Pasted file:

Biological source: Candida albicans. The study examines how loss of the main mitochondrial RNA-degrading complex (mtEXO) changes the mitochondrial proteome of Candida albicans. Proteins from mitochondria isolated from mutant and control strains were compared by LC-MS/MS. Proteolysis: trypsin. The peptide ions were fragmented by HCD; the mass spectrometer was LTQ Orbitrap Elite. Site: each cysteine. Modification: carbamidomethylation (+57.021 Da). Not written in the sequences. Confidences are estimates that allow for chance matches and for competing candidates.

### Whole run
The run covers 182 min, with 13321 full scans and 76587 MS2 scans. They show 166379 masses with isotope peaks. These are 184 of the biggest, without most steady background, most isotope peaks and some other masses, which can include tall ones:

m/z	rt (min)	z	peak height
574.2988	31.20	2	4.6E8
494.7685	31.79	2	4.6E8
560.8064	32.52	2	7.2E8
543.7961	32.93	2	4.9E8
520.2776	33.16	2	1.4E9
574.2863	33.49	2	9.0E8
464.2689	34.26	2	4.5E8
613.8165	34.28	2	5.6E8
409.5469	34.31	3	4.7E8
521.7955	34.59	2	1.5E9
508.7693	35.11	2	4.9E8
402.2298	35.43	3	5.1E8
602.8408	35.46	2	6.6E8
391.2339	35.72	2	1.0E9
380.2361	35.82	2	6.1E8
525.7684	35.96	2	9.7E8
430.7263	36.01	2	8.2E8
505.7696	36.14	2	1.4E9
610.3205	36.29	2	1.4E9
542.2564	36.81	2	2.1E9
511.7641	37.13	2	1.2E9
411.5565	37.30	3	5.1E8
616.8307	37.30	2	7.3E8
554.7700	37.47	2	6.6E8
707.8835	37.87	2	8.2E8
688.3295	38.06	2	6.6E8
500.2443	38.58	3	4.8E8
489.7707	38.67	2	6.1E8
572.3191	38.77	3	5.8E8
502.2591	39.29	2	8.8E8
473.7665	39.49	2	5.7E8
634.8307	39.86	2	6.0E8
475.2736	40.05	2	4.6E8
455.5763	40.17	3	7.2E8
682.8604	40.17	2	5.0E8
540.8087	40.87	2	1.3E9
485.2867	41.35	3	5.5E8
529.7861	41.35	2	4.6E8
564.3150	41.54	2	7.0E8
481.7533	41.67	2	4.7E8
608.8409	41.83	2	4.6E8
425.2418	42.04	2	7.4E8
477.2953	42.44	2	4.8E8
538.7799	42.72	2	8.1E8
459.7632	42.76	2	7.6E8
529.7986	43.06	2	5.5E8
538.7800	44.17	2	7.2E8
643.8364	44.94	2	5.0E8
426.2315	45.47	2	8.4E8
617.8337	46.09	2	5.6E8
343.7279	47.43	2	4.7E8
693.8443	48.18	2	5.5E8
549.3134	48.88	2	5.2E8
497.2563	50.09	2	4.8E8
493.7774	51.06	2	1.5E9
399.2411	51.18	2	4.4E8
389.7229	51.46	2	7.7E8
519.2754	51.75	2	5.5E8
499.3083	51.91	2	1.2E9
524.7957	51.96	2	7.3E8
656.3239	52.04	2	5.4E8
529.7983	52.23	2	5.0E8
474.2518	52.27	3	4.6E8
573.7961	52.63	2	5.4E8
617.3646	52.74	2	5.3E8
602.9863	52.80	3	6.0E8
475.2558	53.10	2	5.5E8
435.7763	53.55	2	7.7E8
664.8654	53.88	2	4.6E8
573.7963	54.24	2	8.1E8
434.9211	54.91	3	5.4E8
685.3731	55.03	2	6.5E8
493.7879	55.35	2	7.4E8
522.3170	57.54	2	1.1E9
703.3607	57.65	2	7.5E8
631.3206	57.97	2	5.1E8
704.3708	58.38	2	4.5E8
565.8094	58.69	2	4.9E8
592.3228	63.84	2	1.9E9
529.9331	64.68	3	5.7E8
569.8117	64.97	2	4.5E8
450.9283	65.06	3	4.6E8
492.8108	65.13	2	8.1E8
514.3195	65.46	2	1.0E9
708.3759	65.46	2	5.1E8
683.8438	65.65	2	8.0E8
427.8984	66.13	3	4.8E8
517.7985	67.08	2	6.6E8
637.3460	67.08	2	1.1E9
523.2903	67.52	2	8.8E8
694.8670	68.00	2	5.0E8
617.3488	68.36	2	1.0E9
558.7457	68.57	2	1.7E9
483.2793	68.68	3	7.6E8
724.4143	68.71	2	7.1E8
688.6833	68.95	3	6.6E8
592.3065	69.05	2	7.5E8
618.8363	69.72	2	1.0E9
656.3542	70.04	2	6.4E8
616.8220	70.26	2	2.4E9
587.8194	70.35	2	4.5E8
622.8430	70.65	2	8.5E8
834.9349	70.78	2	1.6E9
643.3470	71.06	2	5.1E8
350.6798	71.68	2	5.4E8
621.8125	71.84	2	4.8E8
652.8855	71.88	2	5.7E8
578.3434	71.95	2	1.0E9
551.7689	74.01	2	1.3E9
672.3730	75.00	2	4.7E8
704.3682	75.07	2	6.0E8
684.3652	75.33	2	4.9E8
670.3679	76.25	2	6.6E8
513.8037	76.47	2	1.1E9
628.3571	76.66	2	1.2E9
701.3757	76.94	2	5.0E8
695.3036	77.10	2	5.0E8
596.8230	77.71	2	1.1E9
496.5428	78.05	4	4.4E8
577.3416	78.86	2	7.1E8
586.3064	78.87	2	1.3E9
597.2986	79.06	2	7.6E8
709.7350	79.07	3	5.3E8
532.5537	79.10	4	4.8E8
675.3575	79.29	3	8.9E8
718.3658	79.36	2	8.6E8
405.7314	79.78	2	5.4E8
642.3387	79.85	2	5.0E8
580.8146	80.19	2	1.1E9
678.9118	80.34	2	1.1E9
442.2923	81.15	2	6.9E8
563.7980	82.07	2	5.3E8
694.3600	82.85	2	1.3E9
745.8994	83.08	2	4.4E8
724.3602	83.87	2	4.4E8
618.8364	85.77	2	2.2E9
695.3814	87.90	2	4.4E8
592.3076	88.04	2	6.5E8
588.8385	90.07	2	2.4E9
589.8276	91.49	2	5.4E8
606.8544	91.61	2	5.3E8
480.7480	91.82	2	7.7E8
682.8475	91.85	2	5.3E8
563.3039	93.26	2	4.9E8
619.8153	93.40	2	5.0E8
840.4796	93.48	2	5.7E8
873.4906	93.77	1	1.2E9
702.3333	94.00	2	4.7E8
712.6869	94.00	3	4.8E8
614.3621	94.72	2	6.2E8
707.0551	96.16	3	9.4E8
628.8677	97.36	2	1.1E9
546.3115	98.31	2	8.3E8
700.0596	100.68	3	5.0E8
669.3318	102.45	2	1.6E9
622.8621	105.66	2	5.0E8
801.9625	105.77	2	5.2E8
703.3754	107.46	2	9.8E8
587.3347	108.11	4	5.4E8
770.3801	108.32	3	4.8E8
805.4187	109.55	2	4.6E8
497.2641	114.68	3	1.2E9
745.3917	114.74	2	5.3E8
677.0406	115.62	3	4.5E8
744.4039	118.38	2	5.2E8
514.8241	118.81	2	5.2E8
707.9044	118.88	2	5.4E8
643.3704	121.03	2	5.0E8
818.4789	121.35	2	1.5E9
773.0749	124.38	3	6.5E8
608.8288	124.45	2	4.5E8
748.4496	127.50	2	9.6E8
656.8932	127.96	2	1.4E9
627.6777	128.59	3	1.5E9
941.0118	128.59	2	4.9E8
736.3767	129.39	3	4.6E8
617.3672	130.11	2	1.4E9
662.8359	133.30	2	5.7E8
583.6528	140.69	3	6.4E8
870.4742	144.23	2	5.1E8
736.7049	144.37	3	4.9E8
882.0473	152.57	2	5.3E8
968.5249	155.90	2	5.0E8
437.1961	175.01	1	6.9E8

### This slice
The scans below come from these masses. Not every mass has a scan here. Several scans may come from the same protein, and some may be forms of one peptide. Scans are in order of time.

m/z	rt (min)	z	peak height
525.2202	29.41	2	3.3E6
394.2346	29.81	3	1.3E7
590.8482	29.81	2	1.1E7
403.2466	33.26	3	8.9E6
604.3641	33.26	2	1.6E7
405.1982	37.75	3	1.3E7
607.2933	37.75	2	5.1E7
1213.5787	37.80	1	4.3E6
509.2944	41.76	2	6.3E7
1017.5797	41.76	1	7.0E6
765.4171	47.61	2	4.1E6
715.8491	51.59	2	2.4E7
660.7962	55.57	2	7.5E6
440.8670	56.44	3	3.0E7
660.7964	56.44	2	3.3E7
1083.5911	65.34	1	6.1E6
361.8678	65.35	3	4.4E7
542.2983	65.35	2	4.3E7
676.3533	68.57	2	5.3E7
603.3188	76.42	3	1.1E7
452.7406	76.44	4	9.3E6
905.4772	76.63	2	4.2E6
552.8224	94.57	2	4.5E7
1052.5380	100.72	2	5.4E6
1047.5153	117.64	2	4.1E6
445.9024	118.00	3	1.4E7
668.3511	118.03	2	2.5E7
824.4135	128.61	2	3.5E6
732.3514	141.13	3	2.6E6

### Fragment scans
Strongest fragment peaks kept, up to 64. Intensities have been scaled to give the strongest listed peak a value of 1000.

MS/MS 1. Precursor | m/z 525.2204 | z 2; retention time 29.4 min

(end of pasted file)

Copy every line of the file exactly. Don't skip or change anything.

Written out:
Biological source: Candida albicans. The study examines how loss of the main mitochondrial RNA-degrading complex (mtEXO) changes the mitochondrial proteome of Candida albicans. Proteins from mitochondria isolated from mutant and control strains were compared by LC-MS/MS. Proteolysis: trypsin. The peptide ions were fragmented by HCD; the mass spectrometer was LTQ Orbitrap Elite. Site: each cysteine. Modification: carbamidomethylation (+57.021 Da). Not written in the sequences. Confidences are estimates that allow for chance matches and for competing candidates.

### Whole run
The run covers 182 min, with 13321 full scans and 76587 MS2 scans. They show 166379 masses with isotope peaks. These are 184 of the biggest, without most steady background, most isotope peaks and some other masses, which can include tall ones:

m/z	rt (min)	z	peak height
574.2988	31.20	2	4.6E8
494.7685	31.79	2	4.6E8
560.8064	32.52	2	7.2E8
543.7961	32.93	2	4.9E8
520.2776	33.16	2	1.4E9
574.2863	33.49	2	9.0E8
464.2689	34.26	2	4.5E8
613.8165	34.28	2	5.6E8
409.5469	34.31	3	4.7E8
521.7955	34.59	2	1.5E9
508.7693	35.11	2	4.9E8
402.2298	35.43	3	5.1E8
602.8408	35.46	2	6.6E8
391.2339	35.72	2	1.0E9
380.2361	35.82	2	6.1E8
525.7684	35.96	2	9.7E8
430.7263	36.01	2	8.2E8
505.7696	36.14	2	1.4E9
610.3205	36.29	2	1.4E9
542.2564	36.81	2	2.1E9
511.7641	37.13	2	1.2E9
411.5565	37.30	3	5.1E8
616.8307	37.30	2	7.3E8
554.7700	37.47	2	6.6E8
707.8835	37.87	2	8.2E8
688.3295	38.06	2	6.6E8
500.2443	38.58	3	4.8E8
489.7707	38.67	2	6.1E8
572.3191	38.77	3	5.8E8
502.2591	39.29	2	8.8E8
473.7665	39.49	2	5.7E8
634.8307	39.86	2	6.0E8
475.2736	40.05	2	4.6E8
455.5763	40.17	3	7.2E8
682.8604	40.17	2	5.0E8
540.8087	40.87	2	1.3E9
485.2867	41.35	3	5.5E8
529.7861	41.35	2	4.6E8
564.3150	41.54	2	7.0E8
481.7533	41.67	2	4.7E8
608.8409	41.83	2	4.6E8
425.2418	42.04	2	7.4E8
477.2953	42.44	2	4.8E8
538.7799	42.72	2	8.1E8
459.7632	42.76	2	7.6E8
529.7986	43.06	2	5.5E8
538.7800	44.17	2	7.2E8
643.8364	44.94	2	5.0E8
426.2315	45.47	2	8.4E8
617.8337	46.09	2	5.6E8
343.7279	47.43	2	4.7E8
693.8443	48.18	2	5.5E8
549.3134	48.88	2	5.2E8
497.2563	50.09	2	4.8E8
493.7774	51.06	2	1.5E9
399.2411	51.18	2	4.4E8
389.7229	51.46	2	7.7E8
519.2754	51.75	2	5.5E8
499.3083	51.91	2	1.2E9
524.7957	51.96	2	7.3E8
656.3239	52.04	2	5.4E8
529.7983	52.23	2	5.0E8
474.2518	52.27	3	4.6E8
573.7961	52.63	2	5.4E8
617.3646	52.74	2	5.3E8
602.9863	52.80	3	6.0E8
475.2558	53.10	2	5.5E8
435.7763	53.55	2	7.7E8
664.8654	53.88	2	4.6E8
573.7963	54.24	2	8.1E8
434.9211	54.91	3	5.4E8
685.3731	55.03	2	6.5E8
493.7879	55.35	2	7.4E8
522.3170	57.54	2	1.1E9
703.3607	57.65	2	7.5E8
631.3206	57.97	2	5.1E8
704.3708	58.38	2	4.5E8
565.8094	58.69	2	4.9E8
592.3228	63.84	2	1.9E9
529.9331	64.68	3	5.7E8
569.8117	64.97	2	4.5E8
450.9283	65.06	3	4.6E8
492.8108	65.13	2	8.1E8
514.3195	65.46	2	1.0E9
708.3759	65.46	2	5.1E8
683.8438	65.65	2	8.0E8
427.8984	66.13	3	4.8E8
517.7985	67.08	2	6.6E8
637.3460	67.08	2	1.1E9
523.2903	67.52	2	8.8E8
694.8670	68.00	2	5.0E8
617.3488	68.36	2	1.0E9
558.7457	68.57	2	1.7E9
483.2793	68.68	3	7.6E8
724.4143	68.71	2	7.1E8
688.6833	68.95	3	6.6E8
592.3065	69.05	2	7.5E8
618.8363	69.72	2	1.0E9
656.3542	70.04	2	6.4E8
616.8220	70.26	2	2.4E9
587.8194	70.35	2	4.5E8
622.8430	70.65	2	8.5E8
834.9349	70.78	2	1.6E9
643.3470	71.06	2	5.1E8
350.6798	71.68	2	5.4E8
621.8125	71.84	2	4.8E8
652.8855	71.88	2	5.7E8
578.3434	71.95	2	1.0E9
551.7689	74.01	2	1.3E9
672.3730	75.00	2	4.7E8
704.3682	75.07	2	6.0E8
684.3652	75.33	2	4.9E8
670.3679	76.25	2	6.6E8
513.8037	76.47	2	1.1E9
628.3571	76.66	2	1.2E9
701.3757	76.94	2	5.0E8
695.3036	77.10	2	5.0E8
596.8230	77.71	2	1.1E9
496.5428	78.05	4	4.4E8
577.3416	78.86	2	7.1E8
586.3064	78.87	2	1.3E9
597.2986	79.06	2	7.6E8
709.7350	79.07	3	5.3E8
532.5537	79.10	4	4.8E8
675.3575	79.29	3	8.9E8
718.3658	79.36	2	8.6E8
405.7314	79.78	2	5.4E8
642.3387	79.85	2	5.0E8
580.8146	80.19	2	1.1E9
678.9118	80.34	2	1.1E9
442.2923	81.15	2	6.9E8
563.7980	82.07	2	5.3E8
694.3600	82.85	2	1.3E9
745.8994	83.08	2	4.4E8
724.3602	83.87	2	4.4E8
618.8364	85.77	2	2.2E9
695.3814	87.90	2	4.4E8
592.3076	88.04	2	6.5E8
588.8385	90.07	2	2.4E9
589.8276	91.49	2	5.4E8
606.8544	91.61	2	5.3E8
480.7480	91.82	2	7.7E8
682.8475	91.85	2	5.3E8
563.3039	93.26	2	4.9E8
619.8153	93.40	2	5.0E8
840.4796	93.48	2	5.7E8
873.4906	93.77	1	1.2E9
702.3333	94.00	2	4.7E8
712.6869	94.00	3	4.8E8
614.3621	94.72	2	6.2E8
707.0551	96.16	3	9.4E8
628.8677	97.36	2	1.1E9
546.3115	98.31	2	8.3E8
700.0596	100.68	3	5.0E8
669.3318	102.45	2	1.6E9
622.8621	105.66	2	5.0E8
801.9625	105.77	2	5.2E8
703.3754	107.46	2	9.8E8
587.3347	108.11	4	5.4E8
770.3801	108.32	3	4.8E8
805.4187	109.55	2	4.6E8
497.2641	114.68	3	1.2E9
745.3917	114.74	2	5.3E8
677.0406	115.62	3	4.5E8
744.4039	118.38	2	5.2E8
514.8241	118.81	2	5.2E8
707.9044	118.88	2	5.4E8
643.3704	121.03	2	5.0E8
818.4789	121.35	2	1.5E9
773.0749	124.38	3	6.5E8
608.8288	124.45	2	4.5E8
748.4496	127.50	2	9.6E8
656.8932	127.96	2	1.4E9
627.6777	128.59	3	1.5E9
941.0118	128.59	2	4.9E8
736.3767	129.39	3	4.6E8
617.3672	130.11	2	1.4E9
662.8359	133.30	2	5.7E8
583.6528	140.69	3	6.4E8
870.4742	144.23	2	5.1E8
736.7049	144.37	3	4.9E8
882.0473	152.57	2	5.3E8
968.5249	155.90	2	5.0E8
437.1961	175.01	1	6.9E8

### This slice
The scans below come from these masses. Not every mass has a scan here. Several scans may come from the same protein, and some may be forms of one peptide. Scans are in order of time.

m/z	rt (min)	z	peak height
525.2202	29.41	2	3.3E6
394.2346	29.81	3	1.3E7
590.8482	29.81	2	1.1E7
403.2466	33.26	3	8.9E6
604.3641	33.26	2	1.6E7
405.1982	37.75	3	1.3E7
607.2933	37.75	2	5.1E7
1213.5787	37.80	1	4.3E6
509.2944	41.76	2	6.3E7
1017.5797	41.76	1	7.0E6
765.4171	47.61	2	4.1E6
715.8491	51.59	2	2.4E7
660.7962	55.57	2	7.5E6
440.8670	56.44	3	3.0E7
660.7964	56.44	2	3.3E7
1083.5911	65.34	1	6.1E6
361.8678	65.35	3	4.4E7
542.2983	65.35	2	4.3E7
676.3533	68.57	2	5.3E7
603.3188	76.42	3	1.1E7
452.7406	76.44	4	9.3E6
905.4772	76.63	2	4.2E6
552.8224	94.57	2	4.5E7
1052.5380	100.72	2	5.4E6
1047.5153	117.64	2	4.1E6
445.9024	118.00	3	1.4E7
668.3511	118.03	2	2.5E7
824.4135	128.61	2	3.5E6
732.3514	141.13	3	2.6E6

### Fragment scans
Strongest fragment peaks kept, up to 64. Intensities have been scaled to give the strongest listed peak a value of 1000.

MS/MS 1. Precursor | m/z 525.2204 | z 2; retention time 29.4 min